I’m always open to hearing both good and bad. 

Hardest working cast and crew in the business.
I don’t think we’re necessarily the hardest working cast and crew out there. We’re just biased :P

Hi @TallShipProds did you start casting for Jocasta’s reole? I’m so exciting for this season. Voyager is my favourite book.
Miss Jocasta isn’t in Voyager  

Will filming in S3 return to Scotland after South Africa?
No. the Scotland portion of S3 is completed.

Citizens of Jackdaw
Edward Kenway/Adéwalé
Citizens of Jackdaw

Edward: So what’ll you do with your Share of the Gold we take from Governor Torres? Return to Africa? Prince among Men?

Adéwalé: I cannot return to a Place I have never been. I was born in Trinidad, a Slave from my first Breath.

Edward: Ah. But wouldn’t you feel… I don’t know… More welcome there?

Adéwalé: As you might feel more welcome in Paris?

Edward: Fair Point.

Adéwalé: With this Skin and this Voice, where can I go in the World and feel at Ease? This Country here is my best Chance. This Country called Jackdaw, where I know the Names of all Citizens, and they know Mine, and we work together. Not always out of Love, but to keep our Country afloat.

Edward: I think I understand ye. Let’s take her, then. For the Citizens of Jackdaw!

Basically the era where being thicker than a midget was a crime just because Africans happen to be thick. Sarah (Saartije) Baartman was a Khoisan (South African) woman who performed under the name “Hottentot Venus” in 19th century England and France. She is the original video vixen: discovered at home in South Africa during her late teens, she was offered money and fame in Europe as a singer and dancer. Little did she know that she would be exploited and put on display for everyone to gaze at her large butt, long clitoris/labia, small waist, big breast and kinky hair– all traits that are very common amongst Khoisan women. As her shows attracted more fans, she was forced against her will to have sex with men AND WOMEN who gave enough money to her exploiters. Sarah got none of the money, as she was once promised. After her act got old, she was forced into prostitution, where she died of std’s and alcoholism. The obsession with Saartije lasted after her death as well. For more than 100 years, visitors and “scientist” were able to examine her dissected body parts in Paris museums. The 19th century shapewear, the “bustle” was inspired by her in order to give european women her unique physique. Yes, an old school booty pop. On behalf of Nelson Mandela’s request, Paris returned Saartije’s remains to South Africa in 2002. Black men, it’s time that you start respecting the black woman’s body, because this act of objectifying it was taught to you. #sarahbaartman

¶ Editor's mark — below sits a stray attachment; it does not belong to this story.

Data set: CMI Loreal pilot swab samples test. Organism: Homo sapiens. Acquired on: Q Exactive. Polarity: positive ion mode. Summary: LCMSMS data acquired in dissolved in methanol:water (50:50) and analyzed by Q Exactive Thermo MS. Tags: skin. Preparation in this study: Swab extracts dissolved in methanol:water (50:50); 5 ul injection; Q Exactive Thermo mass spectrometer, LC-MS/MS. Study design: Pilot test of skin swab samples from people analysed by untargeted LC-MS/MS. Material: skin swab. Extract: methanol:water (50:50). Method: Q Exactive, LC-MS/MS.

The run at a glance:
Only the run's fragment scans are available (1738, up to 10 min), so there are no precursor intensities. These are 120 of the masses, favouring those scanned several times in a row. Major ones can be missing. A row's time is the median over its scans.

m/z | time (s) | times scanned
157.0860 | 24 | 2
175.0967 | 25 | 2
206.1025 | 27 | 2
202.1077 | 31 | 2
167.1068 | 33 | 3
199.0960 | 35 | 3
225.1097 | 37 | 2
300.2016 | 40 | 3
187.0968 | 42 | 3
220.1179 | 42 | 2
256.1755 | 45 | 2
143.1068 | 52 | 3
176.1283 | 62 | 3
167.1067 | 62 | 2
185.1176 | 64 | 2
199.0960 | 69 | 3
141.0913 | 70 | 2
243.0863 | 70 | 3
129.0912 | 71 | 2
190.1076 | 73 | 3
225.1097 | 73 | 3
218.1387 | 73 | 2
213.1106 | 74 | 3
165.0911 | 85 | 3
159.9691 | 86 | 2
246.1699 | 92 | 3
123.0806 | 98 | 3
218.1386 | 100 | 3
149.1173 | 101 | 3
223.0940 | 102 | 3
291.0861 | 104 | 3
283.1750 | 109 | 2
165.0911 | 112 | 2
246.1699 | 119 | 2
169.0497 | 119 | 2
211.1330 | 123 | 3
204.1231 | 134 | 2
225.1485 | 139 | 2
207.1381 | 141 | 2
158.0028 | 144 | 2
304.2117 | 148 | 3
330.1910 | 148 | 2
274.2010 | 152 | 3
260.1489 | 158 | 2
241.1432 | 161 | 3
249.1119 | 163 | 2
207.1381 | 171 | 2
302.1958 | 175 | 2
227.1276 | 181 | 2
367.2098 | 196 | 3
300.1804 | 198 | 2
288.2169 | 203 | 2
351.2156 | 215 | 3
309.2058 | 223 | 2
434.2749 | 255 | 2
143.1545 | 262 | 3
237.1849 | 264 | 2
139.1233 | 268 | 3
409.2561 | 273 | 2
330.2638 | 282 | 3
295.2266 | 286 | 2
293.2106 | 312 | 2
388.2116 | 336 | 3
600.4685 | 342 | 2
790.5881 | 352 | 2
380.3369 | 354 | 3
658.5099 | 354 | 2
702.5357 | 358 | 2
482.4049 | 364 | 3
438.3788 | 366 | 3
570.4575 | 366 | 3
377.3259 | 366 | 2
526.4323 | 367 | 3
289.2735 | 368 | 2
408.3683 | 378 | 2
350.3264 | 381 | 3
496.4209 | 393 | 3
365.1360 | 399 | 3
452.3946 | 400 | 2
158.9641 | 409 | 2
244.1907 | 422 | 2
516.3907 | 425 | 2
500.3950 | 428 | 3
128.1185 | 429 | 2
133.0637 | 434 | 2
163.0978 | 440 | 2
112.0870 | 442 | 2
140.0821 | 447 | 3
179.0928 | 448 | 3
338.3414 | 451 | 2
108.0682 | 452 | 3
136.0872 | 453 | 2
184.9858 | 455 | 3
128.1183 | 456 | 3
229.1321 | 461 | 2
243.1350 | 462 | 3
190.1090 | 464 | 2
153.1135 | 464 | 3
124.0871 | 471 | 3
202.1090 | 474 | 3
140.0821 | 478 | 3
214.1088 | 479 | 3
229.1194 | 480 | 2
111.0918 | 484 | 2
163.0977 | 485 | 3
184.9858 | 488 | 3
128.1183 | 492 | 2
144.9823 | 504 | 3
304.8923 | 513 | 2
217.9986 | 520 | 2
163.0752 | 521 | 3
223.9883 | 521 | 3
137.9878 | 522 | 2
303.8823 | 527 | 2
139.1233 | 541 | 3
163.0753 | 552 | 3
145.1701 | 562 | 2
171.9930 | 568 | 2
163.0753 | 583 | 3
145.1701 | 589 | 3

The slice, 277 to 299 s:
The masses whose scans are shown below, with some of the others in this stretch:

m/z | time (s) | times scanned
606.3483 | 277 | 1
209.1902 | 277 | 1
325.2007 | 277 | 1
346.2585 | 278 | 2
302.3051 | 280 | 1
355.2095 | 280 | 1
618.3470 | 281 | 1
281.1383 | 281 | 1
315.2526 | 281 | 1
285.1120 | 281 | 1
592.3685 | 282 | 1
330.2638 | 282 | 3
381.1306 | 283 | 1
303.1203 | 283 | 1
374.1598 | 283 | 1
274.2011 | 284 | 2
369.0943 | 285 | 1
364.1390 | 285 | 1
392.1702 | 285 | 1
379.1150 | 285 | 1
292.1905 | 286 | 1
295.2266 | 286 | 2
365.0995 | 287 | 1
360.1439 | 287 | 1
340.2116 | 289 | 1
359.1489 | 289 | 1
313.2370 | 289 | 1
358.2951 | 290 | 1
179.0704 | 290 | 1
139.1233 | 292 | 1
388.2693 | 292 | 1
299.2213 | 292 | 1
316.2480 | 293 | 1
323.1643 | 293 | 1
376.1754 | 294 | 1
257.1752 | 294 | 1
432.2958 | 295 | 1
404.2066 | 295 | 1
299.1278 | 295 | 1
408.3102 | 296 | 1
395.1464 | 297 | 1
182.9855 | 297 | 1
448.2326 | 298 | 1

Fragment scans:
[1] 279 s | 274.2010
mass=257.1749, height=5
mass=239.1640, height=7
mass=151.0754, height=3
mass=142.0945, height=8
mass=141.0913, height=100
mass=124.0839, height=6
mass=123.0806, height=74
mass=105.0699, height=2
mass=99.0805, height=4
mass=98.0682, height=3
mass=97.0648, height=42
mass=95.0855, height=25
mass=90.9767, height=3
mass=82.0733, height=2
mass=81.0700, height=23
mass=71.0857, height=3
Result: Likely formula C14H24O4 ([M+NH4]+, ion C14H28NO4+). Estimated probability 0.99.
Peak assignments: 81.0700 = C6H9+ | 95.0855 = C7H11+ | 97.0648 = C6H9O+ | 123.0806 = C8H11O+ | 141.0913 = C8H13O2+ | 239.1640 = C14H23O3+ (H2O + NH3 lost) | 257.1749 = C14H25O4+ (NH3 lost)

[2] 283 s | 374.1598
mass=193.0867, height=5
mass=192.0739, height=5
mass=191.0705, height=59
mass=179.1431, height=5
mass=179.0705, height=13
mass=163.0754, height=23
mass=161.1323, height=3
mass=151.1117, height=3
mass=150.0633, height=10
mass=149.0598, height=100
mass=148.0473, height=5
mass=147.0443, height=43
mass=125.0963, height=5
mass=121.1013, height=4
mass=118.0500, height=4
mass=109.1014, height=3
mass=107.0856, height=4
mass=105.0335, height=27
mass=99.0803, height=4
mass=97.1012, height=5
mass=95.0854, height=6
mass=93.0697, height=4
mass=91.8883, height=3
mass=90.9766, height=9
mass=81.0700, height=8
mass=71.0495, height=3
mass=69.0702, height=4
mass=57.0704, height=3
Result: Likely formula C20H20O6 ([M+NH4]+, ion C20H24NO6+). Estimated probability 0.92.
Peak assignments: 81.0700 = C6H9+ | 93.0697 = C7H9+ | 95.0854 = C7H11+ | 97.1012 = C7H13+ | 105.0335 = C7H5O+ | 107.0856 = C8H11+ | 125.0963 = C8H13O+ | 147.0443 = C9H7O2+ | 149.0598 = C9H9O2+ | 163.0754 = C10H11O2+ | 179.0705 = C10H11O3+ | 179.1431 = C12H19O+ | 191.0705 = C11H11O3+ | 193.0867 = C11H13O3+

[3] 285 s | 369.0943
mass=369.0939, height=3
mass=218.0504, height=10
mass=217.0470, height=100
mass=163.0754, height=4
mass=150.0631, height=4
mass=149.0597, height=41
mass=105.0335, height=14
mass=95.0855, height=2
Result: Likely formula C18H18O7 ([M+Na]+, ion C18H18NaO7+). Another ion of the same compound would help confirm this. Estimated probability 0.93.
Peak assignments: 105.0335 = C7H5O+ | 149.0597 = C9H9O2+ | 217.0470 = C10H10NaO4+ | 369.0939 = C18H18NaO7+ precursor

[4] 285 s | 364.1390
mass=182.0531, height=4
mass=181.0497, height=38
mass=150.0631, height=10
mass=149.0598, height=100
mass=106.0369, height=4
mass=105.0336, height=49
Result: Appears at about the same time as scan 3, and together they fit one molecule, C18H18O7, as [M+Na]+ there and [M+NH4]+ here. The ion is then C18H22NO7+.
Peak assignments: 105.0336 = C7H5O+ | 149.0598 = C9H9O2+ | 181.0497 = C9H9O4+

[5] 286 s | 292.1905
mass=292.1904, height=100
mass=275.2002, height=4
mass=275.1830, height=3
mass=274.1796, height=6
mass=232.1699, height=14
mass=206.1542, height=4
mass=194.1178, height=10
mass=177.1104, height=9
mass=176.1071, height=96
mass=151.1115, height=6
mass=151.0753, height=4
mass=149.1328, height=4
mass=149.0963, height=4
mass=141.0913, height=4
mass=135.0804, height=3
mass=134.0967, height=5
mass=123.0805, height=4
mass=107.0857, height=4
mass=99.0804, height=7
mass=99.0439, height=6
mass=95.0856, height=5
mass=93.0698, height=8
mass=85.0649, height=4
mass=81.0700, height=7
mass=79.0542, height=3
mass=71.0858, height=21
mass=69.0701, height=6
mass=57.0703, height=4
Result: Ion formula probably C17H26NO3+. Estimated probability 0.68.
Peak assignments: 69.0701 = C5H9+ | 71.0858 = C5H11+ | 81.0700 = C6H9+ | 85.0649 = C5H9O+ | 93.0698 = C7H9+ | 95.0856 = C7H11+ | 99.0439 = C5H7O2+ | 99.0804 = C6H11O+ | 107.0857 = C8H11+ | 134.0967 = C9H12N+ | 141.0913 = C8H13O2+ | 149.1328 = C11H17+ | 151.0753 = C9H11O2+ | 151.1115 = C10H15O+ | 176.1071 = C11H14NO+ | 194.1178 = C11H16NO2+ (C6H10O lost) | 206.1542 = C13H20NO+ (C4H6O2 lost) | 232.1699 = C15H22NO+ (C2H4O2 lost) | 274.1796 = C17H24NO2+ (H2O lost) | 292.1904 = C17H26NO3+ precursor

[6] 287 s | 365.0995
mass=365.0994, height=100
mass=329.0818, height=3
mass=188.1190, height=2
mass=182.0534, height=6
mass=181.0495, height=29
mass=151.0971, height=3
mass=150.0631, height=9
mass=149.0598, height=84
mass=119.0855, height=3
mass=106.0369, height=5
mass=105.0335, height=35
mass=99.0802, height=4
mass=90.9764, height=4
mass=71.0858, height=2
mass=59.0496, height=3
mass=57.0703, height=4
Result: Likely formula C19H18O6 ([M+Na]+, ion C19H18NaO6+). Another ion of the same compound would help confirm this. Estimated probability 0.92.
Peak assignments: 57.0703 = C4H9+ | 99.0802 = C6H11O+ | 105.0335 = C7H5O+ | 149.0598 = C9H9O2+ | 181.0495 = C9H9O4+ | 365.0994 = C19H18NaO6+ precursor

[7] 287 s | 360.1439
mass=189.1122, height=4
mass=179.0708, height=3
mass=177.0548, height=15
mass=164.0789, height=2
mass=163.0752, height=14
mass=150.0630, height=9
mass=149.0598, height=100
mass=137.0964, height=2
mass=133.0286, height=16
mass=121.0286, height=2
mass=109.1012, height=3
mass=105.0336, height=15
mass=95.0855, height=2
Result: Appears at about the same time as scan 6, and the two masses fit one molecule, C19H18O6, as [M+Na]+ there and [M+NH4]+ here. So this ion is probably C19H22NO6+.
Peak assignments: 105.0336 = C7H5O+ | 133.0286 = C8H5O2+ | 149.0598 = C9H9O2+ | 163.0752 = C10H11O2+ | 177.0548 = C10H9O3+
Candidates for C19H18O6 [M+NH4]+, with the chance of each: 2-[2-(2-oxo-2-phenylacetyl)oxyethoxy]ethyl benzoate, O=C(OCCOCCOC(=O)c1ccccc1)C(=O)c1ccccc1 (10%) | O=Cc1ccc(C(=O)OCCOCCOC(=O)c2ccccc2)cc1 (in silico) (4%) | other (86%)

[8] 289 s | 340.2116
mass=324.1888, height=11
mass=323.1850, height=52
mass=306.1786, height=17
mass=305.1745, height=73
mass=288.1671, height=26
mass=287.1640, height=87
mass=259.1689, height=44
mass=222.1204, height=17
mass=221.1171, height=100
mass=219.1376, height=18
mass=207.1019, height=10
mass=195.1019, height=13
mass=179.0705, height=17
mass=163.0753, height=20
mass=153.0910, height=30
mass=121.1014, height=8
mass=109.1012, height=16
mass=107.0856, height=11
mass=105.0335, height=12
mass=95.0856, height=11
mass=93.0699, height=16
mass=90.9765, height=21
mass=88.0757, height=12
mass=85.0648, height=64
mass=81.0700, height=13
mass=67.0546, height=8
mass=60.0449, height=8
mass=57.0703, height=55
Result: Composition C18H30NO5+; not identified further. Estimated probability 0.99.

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Born on this day…

April 4, 1928

Marguerite Annie Johnson (Maya Angelou): Author, Poet, Activist

Books (Autobiographies of Maya Angelou):

I Know Why the Caged Bird Sings 

captures the longing of lonely children, the brute insult of bigotry, and the wonder of words that can make the world right. Maya Angelou’s debut memoir is a modern American classic beloved worldwide.

Gather Together in My Name 

continues Maya Angelou’s personal story, begun so unforgettably in I Know Why the Caged Bird Sings…Maya Angelou, still in her teens, has given birth to a son. But the next few years are difficult ones as she tries to find a place in the world for herself and her child. 

Singin’ and Swingin’ and Gettin’ Merry Like Christmas 

in this third self-contained volume of her autobiography…Maya Angelou moves into the adult world. Maya struggles to support herself and her son through a series of odd jobs and weathers a failed marriage to a white man before landing a gig singing in one of the most popular nightclubs on the San Francisco coast.

The Heart of a Woman 

in The Heart of a Woman, Maya Angelou leaves California with her son, Guy, to move to New York. There she enters the society and world of black artists and writers, reads her work at the Harlem Writers Guild, and begins to take part in the struggle of black Americans for their rightful place in the world